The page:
By Alex Magno (FIRST PERSON) | The Philippine Star | October 11, 2014
The unthinkable has now become a likelihood. The MRT might actually shut down.
The DOTC admitted to that possibility. Some of those I have talked to suggest this was the recommendation of the auditing team from the Hong Kong railways.
A shutdown may be revolting, but it is understandable. After years of overuse and, in the last three or so years, incompetent maintenance, it comes to no surprise that this vital commuter rail system be declared dead.
Metal fatigue from years of gross overloading is causing the rails to crack. The signaling system is totally obsolete. The carriages leak during heavy rain. Continued operation of this decrepit system will be a hazard to life and limb.
If they yield to the necessity of rebuilding this whole system, the DOTC must now tell us: What do we do with the 550,000 commuters who depend on this rail system each day?
If riding the MRT today is an act of penitence, a shutdown will bring untold horrors. The EDSA bus system cannot absorb the passenger load. Traffic movement along this route, unbearable as it already is, will become a nightmare.
The social dislocation and the economic costs will be incalculable. Life in the entire metropolitan area will be disrupted.
It is easy to blame the mismanagement of the MRT on incompetence. That is just too obvious.
Less obvious is the possibility that MRT has been reduced to this disastrous state because of corruption. This is the root of the lousy maintenance contracts entered into by the DOTC and the brazen powerbrokers actually dictating on this agency.
On a related matter, the decision of the DOTC to relocate the “common station” linking LRT-1, MRT-3 and the forthcoming LRT-7 from SM North Edsa to Trinoma has never been backed up by a serious study. Many suspect this is due to sheer power-brokering.
Now we know more. The decision to relocate the “common station” to Trinoma actually overrules the recommendations of the in-house experts of the DOTC itself.
On March 18, 2014, Joel Magbanua (chief of the railway department of the DOTC) wrote a memo addressed to Usec. Rene Limcaoco. In that memo, the transport professional listed all the points against locating the “common station” at the Trinoma.
Magbanua busts the argument that locating at Trinoma will involve less costs. It will inflict such incalculable inconvenience on commuters that make the imagined savings the DOTC secretary claims.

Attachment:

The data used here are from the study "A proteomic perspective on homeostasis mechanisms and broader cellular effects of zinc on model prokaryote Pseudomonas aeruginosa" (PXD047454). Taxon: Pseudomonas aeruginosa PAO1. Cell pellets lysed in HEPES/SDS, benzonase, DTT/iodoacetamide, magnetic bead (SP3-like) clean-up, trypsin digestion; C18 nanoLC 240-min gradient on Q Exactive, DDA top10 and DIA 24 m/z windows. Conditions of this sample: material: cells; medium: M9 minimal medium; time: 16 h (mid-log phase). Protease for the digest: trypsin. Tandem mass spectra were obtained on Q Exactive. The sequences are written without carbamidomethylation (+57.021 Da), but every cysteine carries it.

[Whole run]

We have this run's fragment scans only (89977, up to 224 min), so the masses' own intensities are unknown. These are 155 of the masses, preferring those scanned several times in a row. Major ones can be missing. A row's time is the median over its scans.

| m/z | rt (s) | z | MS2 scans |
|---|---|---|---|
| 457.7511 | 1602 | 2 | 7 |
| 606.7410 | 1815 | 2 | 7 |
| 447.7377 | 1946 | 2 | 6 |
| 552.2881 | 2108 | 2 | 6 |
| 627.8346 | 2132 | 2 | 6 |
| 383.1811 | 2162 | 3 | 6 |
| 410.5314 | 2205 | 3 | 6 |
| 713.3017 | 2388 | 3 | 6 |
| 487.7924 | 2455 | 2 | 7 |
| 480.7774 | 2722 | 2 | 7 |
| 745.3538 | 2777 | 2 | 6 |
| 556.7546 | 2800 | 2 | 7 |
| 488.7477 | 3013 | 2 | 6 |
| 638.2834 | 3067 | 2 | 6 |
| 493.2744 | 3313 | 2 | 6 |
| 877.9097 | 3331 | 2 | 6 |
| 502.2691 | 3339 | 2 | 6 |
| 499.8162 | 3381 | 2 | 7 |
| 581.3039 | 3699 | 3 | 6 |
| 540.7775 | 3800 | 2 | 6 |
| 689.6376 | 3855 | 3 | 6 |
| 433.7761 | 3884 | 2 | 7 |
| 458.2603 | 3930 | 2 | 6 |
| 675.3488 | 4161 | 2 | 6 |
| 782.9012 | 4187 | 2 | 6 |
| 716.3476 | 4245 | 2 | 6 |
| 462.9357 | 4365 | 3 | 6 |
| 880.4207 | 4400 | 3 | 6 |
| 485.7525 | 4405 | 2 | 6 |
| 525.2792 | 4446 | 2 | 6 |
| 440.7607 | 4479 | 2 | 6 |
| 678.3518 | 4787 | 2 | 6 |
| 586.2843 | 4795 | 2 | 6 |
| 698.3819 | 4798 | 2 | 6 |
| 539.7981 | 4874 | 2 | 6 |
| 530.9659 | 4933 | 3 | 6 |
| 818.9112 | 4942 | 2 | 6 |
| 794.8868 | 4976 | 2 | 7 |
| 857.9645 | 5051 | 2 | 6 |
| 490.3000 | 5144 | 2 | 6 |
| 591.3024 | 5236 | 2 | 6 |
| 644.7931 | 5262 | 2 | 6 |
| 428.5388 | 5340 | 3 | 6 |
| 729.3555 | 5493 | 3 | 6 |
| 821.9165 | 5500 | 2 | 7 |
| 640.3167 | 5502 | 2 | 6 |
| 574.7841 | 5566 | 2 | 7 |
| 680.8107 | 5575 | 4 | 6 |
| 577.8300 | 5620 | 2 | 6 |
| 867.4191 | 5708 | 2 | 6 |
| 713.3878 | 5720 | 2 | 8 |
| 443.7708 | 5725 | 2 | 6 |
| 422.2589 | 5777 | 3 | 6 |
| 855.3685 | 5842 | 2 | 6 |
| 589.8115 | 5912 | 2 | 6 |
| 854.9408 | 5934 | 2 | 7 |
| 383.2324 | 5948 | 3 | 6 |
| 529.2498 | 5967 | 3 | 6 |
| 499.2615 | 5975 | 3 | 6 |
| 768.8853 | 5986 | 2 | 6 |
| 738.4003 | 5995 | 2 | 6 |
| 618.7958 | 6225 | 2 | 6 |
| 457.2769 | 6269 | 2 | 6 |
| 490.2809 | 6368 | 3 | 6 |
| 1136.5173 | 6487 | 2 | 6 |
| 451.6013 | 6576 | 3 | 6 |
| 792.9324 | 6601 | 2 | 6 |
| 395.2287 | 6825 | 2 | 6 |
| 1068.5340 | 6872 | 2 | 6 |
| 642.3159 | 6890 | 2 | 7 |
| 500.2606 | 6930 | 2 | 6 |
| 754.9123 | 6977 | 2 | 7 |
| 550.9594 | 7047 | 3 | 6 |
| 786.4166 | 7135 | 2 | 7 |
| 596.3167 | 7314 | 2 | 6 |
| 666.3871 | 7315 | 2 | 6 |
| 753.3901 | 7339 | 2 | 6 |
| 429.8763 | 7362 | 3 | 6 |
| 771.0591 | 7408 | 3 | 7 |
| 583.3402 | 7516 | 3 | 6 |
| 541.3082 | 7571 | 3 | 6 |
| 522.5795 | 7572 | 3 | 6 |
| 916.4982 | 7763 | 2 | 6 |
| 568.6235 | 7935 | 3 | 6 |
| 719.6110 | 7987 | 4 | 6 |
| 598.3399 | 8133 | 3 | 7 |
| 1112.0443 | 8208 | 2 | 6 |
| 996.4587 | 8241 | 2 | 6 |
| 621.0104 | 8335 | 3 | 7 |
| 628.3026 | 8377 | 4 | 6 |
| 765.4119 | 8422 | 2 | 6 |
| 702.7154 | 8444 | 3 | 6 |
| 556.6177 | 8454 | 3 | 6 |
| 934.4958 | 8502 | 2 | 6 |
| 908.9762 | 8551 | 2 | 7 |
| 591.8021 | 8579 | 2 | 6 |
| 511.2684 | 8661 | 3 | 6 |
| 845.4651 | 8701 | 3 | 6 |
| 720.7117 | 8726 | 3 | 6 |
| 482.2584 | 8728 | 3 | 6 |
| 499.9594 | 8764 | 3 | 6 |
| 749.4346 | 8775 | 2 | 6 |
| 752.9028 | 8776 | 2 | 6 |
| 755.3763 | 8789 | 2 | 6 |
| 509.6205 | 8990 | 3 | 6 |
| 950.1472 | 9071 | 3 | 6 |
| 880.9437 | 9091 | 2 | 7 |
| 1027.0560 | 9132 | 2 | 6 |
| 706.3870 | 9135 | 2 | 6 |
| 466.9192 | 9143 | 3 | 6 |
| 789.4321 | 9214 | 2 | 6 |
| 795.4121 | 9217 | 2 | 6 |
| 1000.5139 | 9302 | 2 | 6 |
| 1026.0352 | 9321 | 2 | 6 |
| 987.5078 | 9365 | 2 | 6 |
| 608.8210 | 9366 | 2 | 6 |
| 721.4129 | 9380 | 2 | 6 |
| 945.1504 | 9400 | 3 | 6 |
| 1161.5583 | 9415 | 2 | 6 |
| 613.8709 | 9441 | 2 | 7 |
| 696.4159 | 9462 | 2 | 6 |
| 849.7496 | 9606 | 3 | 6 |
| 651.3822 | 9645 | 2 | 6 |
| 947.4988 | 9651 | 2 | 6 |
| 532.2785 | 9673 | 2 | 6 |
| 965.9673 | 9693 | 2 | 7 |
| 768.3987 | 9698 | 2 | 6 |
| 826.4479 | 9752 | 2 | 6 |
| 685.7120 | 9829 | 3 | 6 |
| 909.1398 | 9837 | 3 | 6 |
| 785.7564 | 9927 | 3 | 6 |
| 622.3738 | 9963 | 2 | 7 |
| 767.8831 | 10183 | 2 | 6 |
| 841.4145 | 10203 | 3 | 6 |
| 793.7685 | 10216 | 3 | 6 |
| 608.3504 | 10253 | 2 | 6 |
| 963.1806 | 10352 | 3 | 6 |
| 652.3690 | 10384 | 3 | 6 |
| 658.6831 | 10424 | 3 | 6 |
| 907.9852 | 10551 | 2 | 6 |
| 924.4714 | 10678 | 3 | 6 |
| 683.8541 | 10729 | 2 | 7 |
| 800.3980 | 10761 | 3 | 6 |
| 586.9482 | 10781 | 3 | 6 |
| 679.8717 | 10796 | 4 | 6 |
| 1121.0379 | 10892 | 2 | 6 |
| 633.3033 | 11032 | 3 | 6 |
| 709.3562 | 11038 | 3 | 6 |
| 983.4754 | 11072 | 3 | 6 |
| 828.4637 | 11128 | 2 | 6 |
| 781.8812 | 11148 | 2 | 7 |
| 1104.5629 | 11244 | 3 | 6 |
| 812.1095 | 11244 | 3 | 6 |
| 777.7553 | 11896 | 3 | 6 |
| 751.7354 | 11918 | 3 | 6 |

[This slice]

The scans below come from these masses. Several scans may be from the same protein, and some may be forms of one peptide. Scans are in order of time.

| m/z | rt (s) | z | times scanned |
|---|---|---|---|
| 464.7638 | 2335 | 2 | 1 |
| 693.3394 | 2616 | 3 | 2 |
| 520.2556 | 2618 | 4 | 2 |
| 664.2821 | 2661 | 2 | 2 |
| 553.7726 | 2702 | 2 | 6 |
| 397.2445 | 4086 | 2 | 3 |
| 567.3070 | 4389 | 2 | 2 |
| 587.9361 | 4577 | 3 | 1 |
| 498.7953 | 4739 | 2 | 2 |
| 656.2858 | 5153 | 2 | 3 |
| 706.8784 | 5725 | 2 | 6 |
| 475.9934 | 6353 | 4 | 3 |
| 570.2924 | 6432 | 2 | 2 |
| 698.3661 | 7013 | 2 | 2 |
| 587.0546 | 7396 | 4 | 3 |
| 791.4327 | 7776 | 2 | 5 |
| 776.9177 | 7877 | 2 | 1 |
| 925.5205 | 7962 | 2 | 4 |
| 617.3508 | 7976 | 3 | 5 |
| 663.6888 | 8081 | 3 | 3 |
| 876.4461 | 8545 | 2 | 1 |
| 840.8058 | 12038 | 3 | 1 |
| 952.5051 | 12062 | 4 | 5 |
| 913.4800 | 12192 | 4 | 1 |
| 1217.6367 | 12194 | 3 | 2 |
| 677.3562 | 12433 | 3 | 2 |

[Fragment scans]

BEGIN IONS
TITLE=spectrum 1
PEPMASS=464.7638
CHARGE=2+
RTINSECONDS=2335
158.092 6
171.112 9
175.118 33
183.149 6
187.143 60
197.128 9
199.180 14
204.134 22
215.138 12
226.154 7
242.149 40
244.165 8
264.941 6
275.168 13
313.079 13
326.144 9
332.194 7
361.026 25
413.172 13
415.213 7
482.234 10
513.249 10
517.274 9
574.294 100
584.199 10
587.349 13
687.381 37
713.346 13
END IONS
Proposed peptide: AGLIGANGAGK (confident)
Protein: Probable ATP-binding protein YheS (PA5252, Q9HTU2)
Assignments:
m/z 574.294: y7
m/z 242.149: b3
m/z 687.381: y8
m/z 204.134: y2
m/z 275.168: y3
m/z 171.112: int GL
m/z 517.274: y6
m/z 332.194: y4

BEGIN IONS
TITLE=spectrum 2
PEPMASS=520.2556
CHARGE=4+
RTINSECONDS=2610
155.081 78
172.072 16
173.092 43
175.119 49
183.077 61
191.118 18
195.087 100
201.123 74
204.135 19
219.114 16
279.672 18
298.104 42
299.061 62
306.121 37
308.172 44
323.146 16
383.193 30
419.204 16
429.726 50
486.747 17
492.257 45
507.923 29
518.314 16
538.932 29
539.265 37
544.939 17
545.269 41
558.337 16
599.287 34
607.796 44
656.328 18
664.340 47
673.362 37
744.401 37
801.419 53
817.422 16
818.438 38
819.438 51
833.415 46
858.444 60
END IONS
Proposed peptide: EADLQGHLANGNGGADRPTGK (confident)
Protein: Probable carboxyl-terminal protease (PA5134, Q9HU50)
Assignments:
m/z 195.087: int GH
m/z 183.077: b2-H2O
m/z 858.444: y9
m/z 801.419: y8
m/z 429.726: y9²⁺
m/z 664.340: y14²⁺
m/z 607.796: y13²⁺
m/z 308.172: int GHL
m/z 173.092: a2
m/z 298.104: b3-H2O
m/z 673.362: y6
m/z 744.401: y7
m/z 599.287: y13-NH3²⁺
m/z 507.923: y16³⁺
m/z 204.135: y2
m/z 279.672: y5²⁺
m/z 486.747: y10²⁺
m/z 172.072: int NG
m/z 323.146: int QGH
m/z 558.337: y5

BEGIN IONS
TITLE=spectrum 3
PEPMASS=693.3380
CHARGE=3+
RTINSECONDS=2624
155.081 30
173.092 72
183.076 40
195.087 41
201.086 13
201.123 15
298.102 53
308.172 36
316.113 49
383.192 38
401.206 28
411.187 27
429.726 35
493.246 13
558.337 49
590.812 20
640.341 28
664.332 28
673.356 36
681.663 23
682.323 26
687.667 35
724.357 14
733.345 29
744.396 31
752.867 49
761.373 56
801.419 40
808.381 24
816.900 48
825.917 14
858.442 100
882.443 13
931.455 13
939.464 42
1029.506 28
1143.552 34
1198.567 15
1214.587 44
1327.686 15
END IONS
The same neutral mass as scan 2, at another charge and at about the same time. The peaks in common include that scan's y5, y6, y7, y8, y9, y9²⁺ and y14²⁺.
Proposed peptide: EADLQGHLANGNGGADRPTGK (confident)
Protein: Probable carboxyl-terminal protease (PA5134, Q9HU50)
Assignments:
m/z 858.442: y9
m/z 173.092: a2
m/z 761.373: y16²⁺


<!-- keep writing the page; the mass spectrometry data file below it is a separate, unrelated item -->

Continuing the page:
Besides, according to the memo, relocating will violate existing contractual arrangements, including the one for LRT-7 which specifies the “common station” to be at SM — where it is accessible for the rail down from North Avenue. Commuters from LRT-7 transferring to either the LRT-1 or MRT will have to walk 350 meters. The violated contracts will invite long legal battles.
Building the common station at Trinoma will require shutting down MRT service for the duration of the construction. Eventually, it will require slowing down the MRT rail service (so that trains do not crash into each other), making the congestion permanent even if more trains are added.
Locating the “common station” at Trinoma will be a repeat of the Cubao experience. The original plan was to locate the MRT station right at the corner of Aurora Avenue and Edsa (a vacant lot to this day). That would have provided a seamless link to the Recto-Marikina LRT line.
Powerbrokers overruled that original plan. Instead, the location was moved to Farmers Market (obviously to capture the foot traffic for the benefit of the Araneta Center). Commuters now have to walk 450 meters from Farmers Market to Gateway Mall.
Sure, the shops in these two malls benefit. But day in and day out, they punish the commuters. The crime against the commuting public is repeated everyday. This is what happens when commercial interests overrule both public convenience and engineering wisdom.
Guess who was the powerbroker responsible for this atrocity against commuters? He is likely the same one pushing the “common station” to the Trinoma side, overruling the professional opinion of career DOTC engineers.
Former Makati vice-mayor Ernesto Mercado is proving his talent as weaver of intrigue.
Recall that at the start of the Senate “subcommittee” hearings on the controversial Makati building, he claimed that the cakes the city gives out to its senior citizens was overpriced 300%. He even brought cakes to Senate for dramatic effect.
When confronted with the documentation showing the cakes to be priced lower than similar products commercially available, he sheepishly admitted to simple “guessing.” That was the end of that.
In the last hearing, he quotes a dead man to try to link alleged kickbacks in the Makati buildings to a farm in Batangas allegedly owned by the Binay family. The alleged kickbacks from the Makati building, says Mercado, were used to offset construction costs for the Batangas facility.
The dead man could neither corroborate nor deny Mercado’s attribution — specifically, that some P30 million was deducted from the bag of money delivered to Mrs. Binay to pay the contractor. If the builder of the Batangas property is the same contractor of the questioned Makati, it should have been easier to do the offsetting himself.
Notwithstanding that glaring flaw, his fan base of three senators composing the “subcommittee” not only accepted his attribution uncritically, they were ready with their own slide presentations to complement Mercado’s story. On cue, a subpoena was issued to the owner of Sunchamp agri-tourism facility, a businessman named Anthony Tiu who, according to the documents, owns the place.
The story Mercado weaves looks more contrived by the day.